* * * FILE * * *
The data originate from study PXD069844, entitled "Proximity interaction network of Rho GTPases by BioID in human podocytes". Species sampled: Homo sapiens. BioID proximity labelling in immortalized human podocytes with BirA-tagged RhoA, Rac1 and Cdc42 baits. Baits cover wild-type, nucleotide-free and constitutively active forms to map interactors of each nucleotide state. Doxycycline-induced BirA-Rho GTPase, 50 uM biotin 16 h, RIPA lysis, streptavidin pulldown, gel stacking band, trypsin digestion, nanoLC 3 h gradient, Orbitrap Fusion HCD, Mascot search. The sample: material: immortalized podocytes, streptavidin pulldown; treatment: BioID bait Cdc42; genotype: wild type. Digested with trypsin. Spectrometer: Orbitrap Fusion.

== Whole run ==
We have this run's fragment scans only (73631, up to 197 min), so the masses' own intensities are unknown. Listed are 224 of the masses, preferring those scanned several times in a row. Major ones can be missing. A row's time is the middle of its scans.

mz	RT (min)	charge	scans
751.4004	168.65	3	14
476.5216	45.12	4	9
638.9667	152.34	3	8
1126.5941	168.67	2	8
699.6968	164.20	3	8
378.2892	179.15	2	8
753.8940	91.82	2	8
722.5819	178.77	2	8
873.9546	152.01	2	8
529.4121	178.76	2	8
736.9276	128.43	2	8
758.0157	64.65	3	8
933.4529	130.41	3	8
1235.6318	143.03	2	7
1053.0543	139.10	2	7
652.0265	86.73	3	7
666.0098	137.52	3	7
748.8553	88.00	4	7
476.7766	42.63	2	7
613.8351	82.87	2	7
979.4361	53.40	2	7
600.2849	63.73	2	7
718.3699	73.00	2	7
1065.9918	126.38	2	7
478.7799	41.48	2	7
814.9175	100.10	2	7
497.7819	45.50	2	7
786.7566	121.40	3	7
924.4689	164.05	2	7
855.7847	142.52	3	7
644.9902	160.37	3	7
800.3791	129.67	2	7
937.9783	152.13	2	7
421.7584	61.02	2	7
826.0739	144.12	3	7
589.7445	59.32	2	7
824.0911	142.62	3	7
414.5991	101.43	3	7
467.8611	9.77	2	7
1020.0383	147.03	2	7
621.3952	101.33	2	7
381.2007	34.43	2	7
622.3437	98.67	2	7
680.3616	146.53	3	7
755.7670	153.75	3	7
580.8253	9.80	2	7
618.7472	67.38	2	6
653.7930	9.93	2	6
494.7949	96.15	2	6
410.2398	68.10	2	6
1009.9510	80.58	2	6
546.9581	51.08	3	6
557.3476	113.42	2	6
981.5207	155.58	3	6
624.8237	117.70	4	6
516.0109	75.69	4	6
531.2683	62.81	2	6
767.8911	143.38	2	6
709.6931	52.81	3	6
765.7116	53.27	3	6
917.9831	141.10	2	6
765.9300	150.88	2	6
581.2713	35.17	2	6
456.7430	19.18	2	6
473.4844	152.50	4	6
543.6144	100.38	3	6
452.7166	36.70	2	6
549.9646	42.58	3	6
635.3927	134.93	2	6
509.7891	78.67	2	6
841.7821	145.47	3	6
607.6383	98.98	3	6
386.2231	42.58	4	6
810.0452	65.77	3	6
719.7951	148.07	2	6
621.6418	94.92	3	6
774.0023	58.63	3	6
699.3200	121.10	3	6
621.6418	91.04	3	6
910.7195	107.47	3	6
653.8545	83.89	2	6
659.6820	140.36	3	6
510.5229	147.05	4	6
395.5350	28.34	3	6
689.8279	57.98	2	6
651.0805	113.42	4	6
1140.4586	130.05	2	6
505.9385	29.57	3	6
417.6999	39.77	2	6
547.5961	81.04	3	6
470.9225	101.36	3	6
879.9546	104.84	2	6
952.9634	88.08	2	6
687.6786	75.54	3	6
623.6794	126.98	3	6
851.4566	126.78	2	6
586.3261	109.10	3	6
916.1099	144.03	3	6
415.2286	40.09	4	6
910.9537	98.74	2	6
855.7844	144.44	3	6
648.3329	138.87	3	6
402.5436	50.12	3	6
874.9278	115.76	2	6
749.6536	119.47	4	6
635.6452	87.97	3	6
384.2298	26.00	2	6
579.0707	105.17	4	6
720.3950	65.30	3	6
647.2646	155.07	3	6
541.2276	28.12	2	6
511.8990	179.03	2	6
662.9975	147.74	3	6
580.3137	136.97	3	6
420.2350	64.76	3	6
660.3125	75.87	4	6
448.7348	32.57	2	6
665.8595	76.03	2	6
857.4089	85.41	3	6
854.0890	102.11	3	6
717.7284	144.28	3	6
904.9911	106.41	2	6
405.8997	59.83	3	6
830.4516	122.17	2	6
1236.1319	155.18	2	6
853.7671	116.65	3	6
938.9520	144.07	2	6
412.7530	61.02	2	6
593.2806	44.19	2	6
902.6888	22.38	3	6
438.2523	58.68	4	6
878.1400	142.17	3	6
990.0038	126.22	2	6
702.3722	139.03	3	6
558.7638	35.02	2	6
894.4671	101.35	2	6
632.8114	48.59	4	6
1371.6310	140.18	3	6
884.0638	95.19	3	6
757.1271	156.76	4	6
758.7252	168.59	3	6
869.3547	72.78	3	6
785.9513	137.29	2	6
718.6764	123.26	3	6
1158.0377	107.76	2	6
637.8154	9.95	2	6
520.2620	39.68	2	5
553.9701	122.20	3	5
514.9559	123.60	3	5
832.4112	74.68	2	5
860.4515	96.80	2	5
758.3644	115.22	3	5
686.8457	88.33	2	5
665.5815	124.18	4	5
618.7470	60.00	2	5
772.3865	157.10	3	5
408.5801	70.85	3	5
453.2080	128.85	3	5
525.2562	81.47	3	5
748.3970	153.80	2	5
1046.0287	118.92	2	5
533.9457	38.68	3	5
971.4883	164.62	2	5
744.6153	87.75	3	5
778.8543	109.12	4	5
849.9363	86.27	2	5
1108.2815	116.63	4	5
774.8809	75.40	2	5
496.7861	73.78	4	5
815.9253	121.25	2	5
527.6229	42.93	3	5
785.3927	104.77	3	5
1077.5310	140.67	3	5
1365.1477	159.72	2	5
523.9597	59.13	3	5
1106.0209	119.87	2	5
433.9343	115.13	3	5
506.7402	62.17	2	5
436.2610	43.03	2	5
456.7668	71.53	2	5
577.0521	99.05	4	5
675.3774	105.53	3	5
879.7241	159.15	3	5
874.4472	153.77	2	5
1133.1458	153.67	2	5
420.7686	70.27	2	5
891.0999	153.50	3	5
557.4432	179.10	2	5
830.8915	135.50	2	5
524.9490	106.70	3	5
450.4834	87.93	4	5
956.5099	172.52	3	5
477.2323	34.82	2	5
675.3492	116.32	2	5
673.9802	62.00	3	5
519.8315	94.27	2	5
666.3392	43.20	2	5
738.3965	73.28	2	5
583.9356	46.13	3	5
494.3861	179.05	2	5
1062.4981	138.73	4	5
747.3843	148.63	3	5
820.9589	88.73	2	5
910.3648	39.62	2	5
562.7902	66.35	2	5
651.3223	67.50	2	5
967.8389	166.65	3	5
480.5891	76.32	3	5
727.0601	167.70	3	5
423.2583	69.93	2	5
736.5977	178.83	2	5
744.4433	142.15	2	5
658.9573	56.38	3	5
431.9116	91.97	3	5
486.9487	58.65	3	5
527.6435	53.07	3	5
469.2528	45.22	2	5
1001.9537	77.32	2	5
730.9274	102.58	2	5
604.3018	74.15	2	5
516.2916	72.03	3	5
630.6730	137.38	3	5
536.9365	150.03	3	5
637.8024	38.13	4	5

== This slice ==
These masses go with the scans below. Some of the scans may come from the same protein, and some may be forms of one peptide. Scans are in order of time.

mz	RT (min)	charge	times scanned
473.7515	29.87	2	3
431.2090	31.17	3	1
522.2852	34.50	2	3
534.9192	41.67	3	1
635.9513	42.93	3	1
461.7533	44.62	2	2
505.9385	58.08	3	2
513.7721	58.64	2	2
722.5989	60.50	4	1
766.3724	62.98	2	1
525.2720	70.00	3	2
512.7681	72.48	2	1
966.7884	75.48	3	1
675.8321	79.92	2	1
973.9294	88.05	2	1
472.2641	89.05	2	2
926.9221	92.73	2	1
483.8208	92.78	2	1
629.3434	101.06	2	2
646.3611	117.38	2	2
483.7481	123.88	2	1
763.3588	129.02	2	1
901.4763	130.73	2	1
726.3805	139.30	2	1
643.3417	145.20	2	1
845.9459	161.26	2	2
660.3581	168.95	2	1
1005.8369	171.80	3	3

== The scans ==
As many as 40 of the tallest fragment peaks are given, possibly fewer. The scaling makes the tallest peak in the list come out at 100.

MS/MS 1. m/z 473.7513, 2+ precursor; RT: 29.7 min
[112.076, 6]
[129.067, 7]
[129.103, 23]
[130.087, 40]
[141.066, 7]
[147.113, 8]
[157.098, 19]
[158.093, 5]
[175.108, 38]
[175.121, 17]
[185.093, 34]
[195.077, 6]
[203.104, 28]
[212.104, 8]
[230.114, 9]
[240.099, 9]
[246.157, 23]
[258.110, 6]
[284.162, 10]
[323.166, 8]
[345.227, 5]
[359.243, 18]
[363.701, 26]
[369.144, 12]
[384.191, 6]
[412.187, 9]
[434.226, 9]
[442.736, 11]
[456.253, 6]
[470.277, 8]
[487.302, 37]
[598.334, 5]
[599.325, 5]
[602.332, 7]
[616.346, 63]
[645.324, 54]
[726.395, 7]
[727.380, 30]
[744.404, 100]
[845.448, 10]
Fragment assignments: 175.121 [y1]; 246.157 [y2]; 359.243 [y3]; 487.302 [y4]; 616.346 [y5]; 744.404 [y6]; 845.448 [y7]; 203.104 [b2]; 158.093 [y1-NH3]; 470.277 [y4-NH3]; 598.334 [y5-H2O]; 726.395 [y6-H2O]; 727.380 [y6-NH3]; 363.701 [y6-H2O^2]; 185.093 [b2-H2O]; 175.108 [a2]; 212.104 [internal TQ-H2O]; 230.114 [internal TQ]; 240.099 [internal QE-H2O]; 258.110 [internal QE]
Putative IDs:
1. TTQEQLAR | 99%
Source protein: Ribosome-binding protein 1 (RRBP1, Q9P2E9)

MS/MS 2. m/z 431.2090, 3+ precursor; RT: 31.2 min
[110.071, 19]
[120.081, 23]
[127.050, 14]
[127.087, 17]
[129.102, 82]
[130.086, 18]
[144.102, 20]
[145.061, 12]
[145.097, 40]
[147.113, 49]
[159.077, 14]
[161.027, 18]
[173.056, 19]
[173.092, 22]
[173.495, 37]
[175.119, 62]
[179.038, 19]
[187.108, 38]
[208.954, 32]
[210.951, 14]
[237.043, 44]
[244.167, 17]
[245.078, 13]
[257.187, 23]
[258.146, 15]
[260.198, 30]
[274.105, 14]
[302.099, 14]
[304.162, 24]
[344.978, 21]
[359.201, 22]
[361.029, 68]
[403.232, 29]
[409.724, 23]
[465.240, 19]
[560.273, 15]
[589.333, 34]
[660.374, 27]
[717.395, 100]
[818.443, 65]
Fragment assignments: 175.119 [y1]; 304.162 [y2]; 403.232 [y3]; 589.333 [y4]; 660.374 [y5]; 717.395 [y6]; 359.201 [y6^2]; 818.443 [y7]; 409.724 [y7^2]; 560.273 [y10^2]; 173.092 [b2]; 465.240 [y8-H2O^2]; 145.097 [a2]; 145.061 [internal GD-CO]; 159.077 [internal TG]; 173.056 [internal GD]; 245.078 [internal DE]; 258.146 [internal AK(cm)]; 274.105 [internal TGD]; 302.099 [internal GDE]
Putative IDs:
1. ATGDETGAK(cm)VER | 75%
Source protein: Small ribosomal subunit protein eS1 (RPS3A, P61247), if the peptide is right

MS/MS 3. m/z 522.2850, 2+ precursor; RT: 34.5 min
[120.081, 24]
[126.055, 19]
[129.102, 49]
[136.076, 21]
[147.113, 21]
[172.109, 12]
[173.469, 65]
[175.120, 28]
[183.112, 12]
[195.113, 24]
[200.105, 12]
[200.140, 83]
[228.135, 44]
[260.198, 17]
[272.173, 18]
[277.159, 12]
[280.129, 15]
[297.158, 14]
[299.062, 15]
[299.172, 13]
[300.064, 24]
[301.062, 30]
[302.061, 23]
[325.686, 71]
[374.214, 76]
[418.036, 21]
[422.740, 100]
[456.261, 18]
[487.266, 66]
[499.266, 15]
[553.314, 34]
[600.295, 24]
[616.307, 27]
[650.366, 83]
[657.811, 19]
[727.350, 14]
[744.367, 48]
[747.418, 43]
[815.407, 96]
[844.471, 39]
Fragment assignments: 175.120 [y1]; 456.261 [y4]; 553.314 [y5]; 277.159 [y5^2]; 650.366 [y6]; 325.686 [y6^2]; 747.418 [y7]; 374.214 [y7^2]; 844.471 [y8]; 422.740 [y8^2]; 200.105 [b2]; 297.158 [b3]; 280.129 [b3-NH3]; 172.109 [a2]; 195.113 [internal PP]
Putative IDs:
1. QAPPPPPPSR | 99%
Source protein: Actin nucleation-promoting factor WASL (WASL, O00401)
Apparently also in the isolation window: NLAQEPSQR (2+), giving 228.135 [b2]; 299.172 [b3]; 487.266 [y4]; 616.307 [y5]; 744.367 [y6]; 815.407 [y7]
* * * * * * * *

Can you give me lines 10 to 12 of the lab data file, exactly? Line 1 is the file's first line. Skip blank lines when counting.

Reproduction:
378.2892	179.15	2	8
753.8940	91.82	2	8
722.5819	178.77	2	8